Police chief addresses investigation into alleged rape
on November 4, 2009
Police Chief Chris Magnus told the Richmond City Council Tuesday that the investigation into the alleged rape of a 15-year-old Richmond High School girl involves sifting through a complex web of technology that may lead to more arrests.
“The investigation ends when we’re confident that we have every individual that we can appropriately charge,” Magnus told the council and more than 60 people attending the meeting.
Magnus said his detectives had worked nearly nonstop since the Oct. 24 attack, which occurred on the campus of Richmond High School during its homecoming night events. The alleged crime, which involved multiple suspects and scores of potential witnesses in a darkened area outside the school, has garnered nationwide attention.
Six male suspects – three adults and three juveniles – are in custody. Five have been charged, while charges against a sixth suspect are pending, Magnus said.
The investigation involves dozens of witnesses and a complex web of technology, including cell phone records, photos and videos, Magnus said.
Magnus made clear that his department may make more arrests.
“There is a possibility that one, maybe even two more individuals could be charged later in this week,” Magnus said.
Council members expressed horror at the alleged rape, and stressed that more questions need to be answered concerning how the alleged crime could continue for as long as two hours unabated despite police and security personnel being assigned to the campus.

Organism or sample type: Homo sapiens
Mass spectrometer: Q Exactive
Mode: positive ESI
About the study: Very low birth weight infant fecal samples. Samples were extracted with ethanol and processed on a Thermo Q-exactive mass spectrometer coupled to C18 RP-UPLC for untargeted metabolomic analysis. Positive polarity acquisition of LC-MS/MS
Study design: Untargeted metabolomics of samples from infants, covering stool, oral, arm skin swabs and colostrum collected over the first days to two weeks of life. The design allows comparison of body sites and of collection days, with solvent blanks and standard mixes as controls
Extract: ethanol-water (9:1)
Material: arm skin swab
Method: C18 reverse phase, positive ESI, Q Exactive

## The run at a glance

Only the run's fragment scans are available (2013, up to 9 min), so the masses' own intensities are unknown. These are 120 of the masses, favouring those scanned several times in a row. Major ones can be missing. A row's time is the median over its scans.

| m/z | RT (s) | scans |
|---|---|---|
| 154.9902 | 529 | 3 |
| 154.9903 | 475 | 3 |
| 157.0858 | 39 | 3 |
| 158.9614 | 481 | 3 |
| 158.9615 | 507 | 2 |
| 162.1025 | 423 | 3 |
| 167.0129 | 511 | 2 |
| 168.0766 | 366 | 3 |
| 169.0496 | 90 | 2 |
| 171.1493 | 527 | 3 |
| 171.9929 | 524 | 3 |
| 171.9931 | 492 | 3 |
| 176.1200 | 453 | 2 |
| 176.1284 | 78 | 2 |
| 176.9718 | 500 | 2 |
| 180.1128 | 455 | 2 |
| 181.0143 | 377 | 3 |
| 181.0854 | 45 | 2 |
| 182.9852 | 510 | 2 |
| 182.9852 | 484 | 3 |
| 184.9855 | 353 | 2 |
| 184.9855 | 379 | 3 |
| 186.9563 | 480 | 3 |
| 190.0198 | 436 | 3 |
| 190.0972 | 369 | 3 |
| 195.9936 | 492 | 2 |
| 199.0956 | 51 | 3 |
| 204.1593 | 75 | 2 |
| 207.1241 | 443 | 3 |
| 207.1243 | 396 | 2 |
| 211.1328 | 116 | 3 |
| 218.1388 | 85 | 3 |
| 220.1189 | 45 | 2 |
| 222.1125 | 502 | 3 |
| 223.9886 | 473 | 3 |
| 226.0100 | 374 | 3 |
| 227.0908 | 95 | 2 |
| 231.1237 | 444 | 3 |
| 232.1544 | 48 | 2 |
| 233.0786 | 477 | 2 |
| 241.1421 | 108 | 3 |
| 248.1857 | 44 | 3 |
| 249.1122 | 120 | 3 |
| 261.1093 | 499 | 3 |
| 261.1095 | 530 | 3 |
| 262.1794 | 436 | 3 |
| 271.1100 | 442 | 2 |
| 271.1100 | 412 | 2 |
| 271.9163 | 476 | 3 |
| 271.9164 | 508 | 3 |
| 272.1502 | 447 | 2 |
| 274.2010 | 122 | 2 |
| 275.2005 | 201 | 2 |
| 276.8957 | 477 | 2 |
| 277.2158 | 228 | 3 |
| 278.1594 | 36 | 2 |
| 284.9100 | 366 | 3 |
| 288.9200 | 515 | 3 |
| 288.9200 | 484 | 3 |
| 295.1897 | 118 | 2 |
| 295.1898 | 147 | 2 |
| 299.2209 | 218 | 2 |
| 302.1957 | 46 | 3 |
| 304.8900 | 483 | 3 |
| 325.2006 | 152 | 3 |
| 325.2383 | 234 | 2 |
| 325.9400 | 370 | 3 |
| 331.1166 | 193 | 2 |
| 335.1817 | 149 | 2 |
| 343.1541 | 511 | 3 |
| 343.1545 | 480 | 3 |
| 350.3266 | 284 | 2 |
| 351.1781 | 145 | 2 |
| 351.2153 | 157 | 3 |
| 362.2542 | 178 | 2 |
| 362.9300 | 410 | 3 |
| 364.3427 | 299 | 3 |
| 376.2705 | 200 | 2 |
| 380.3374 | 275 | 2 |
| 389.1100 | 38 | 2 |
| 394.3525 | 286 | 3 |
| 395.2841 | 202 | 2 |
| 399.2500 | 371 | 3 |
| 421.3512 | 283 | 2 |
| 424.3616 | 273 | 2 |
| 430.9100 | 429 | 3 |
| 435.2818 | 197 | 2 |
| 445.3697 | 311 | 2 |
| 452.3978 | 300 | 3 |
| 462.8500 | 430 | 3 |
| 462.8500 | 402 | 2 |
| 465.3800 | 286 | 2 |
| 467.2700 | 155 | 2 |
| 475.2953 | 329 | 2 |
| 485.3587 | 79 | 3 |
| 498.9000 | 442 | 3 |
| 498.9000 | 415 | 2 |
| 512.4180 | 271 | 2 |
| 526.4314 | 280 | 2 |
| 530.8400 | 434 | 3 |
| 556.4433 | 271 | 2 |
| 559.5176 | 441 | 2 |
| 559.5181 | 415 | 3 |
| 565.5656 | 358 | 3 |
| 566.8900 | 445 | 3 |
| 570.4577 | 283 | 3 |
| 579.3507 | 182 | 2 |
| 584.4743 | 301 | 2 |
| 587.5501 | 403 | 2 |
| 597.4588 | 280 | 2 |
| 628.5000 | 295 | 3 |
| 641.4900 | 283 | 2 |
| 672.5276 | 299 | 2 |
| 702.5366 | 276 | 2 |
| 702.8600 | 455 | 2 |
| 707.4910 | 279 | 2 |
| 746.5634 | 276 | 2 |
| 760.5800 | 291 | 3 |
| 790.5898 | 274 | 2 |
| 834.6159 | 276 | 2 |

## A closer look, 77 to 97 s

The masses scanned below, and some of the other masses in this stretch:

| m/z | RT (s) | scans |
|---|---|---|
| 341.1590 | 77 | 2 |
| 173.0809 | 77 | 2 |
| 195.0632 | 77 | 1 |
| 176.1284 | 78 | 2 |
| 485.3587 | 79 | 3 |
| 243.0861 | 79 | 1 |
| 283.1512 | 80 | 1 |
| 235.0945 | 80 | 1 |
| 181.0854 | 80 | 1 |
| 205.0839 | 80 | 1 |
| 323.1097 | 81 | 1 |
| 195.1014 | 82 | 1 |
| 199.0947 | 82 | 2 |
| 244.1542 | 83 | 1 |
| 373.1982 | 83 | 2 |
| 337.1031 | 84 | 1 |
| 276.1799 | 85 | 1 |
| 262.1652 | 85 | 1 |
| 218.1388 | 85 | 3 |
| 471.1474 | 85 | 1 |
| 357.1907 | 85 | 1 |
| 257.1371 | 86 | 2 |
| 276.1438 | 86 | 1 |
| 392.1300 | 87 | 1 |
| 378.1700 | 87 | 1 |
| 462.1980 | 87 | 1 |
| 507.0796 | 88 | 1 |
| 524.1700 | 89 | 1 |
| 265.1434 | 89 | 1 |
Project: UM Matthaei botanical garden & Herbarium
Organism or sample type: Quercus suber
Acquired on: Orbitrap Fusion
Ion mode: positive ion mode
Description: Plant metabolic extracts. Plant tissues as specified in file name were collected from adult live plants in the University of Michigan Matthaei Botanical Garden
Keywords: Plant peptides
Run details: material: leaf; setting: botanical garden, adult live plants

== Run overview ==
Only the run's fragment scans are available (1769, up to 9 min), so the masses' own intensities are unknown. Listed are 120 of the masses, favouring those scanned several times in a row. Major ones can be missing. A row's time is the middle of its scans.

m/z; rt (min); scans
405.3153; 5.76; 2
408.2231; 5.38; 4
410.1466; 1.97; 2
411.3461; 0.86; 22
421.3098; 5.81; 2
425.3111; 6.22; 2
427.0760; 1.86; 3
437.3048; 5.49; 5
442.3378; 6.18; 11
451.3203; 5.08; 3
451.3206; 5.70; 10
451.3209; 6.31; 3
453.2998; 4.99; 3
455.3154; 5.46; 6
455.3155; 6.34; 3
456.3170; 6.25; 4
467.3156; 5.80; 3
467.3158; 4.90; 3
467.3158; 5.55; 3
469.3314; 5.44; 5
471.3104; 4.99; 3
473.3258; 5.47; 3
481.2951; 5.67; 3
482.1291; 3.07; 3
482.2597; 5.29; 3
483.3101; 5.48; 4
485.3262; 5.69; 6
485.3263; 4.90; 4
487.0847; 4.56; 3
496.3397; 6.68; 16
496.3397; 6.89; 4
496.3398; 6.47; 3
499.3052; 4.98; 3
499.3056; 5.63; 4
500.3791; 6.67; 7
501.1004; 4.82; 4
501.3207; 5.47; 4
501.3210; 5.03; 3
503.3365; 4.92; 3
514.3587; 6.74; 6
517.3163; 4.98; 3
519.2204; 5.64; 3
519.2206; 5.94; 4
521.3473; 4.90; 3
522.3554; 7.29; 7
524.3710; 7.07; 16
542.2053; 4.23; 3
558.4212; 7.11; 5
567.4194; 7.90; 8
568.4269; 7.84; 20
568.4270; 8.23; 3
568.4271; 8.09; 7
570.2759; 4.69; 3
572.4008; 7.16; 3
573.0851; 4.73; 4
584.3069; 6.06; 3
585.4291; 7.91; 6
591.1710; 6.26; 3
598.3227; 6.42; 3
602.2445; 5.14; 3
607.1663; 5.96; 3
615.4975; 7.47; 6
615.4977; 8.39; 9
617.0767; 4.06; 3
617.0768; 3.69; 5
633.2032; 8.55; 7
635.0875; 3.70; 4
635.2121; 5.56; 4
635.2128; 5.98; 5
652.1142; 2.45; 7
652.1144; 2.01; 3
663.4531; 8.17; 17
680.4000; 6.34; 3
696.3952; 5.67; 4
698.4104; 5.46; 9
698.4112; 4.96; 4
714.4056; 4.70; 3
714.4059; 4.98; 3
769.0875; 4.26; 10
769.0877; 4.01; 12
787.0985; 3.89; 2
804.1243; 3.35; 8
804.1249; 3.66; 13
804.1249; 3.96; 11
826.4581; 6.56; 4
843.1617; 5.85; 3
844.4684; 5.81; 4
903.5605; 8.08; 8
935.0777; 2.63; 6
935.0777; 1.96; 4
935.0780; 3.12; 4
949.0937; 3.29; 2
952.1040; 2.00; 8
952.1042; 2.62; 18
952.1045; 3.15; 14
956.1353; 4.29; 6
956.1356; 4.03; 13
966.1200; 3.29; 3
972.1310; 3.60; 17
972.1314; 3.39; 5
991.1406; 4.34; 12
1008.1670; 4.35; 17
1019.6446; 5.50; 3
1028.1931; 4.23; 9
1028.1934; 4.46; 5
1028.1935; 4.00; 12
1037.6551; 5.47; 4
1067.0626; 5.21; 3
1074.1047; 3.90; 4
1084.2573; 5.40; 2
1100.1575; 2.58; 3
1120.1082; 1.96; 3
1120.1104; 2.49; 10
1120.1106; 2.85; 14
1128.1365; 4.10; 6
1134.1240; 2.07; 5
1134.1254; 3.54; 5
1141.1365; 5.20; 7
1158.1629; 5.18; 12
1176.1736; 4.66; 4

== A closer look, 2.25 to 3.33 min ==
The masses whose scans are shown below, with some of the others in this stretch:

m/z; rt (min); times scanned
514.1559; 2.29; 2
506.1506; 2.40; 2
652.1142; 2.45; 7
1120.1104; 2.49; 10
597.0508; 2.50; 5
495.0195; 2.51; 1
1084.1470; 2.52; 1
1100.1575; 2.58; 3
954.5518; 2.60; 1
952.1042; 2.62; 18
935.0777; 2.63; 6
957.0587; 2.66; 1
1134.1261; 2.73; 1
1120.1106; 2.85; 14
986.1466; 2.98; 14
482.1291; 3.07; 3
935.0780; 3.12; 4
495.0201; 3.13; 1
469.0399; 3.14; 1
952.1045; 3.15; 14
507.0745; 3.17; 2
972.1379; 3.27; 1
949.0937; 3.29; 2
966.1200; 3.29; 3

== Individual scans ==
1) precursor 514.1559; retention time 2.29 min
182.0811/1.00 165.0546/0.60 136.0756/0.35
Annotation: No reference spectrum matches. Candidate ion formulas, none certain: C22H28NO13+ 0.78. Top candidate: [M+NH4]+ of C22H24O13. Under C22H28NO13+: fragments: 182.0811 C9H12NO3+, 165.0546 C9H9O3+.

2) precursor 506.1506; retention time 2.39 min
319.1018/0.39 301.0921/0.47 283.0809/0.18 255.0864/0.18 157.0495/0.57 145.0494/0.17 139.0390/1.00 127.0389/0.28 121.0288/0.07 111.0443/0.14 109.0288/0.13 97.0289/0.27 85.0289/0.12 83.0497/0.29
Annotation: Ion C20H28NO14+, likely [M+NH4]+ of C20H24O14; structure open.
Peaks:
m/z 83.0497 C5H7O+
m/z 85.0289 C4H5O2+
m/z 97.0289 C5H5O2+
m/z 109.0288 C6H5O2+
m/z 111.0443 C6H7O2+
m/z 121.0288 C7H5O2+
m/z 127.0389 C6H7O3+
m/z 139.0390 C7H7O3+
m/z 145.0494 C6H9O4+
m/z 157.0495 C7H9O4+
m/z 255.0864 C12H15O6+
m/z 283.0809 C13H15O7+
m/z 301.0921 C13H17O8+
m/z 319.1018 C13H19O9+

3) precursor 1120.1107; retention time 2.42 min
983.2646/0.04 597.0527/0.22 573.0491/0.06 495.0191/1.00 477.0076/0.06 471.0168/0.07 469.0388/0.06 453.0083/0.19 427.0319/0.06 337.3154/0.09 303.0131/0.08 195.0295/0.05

“I think what is important is that there are clear distinctions in terms of rules and responsibilities” shared between city police and school security personnel, Vice Mayor Ludmyrna Lopez said.
After the meeting, Magnus acknowledged that four city police officers were on duty at the school during the incident, but said the large campus and its secluded areas allowed for the crime to go undetected until a call reported the incident later in the evening.
The victim was found in a secluded outdoor area and rushed to an area hospital. She has since been released.
Magnus said school security personnel had left campus before the alleged crime.
“There was a communication breakdown,” between officers and school security, Magnus said. “There wasn’t a clear understanding of who is responsible for what.”
Magnus said the school district and city police need to better coordinate security efforts in the future.
“The question is, is this a closed campus or not?” Magnus said. “(The school) purports that it is, but kids pretty much come and go as they please. Information sharing was not perfect. In practice, we have to work out a game plan for events.”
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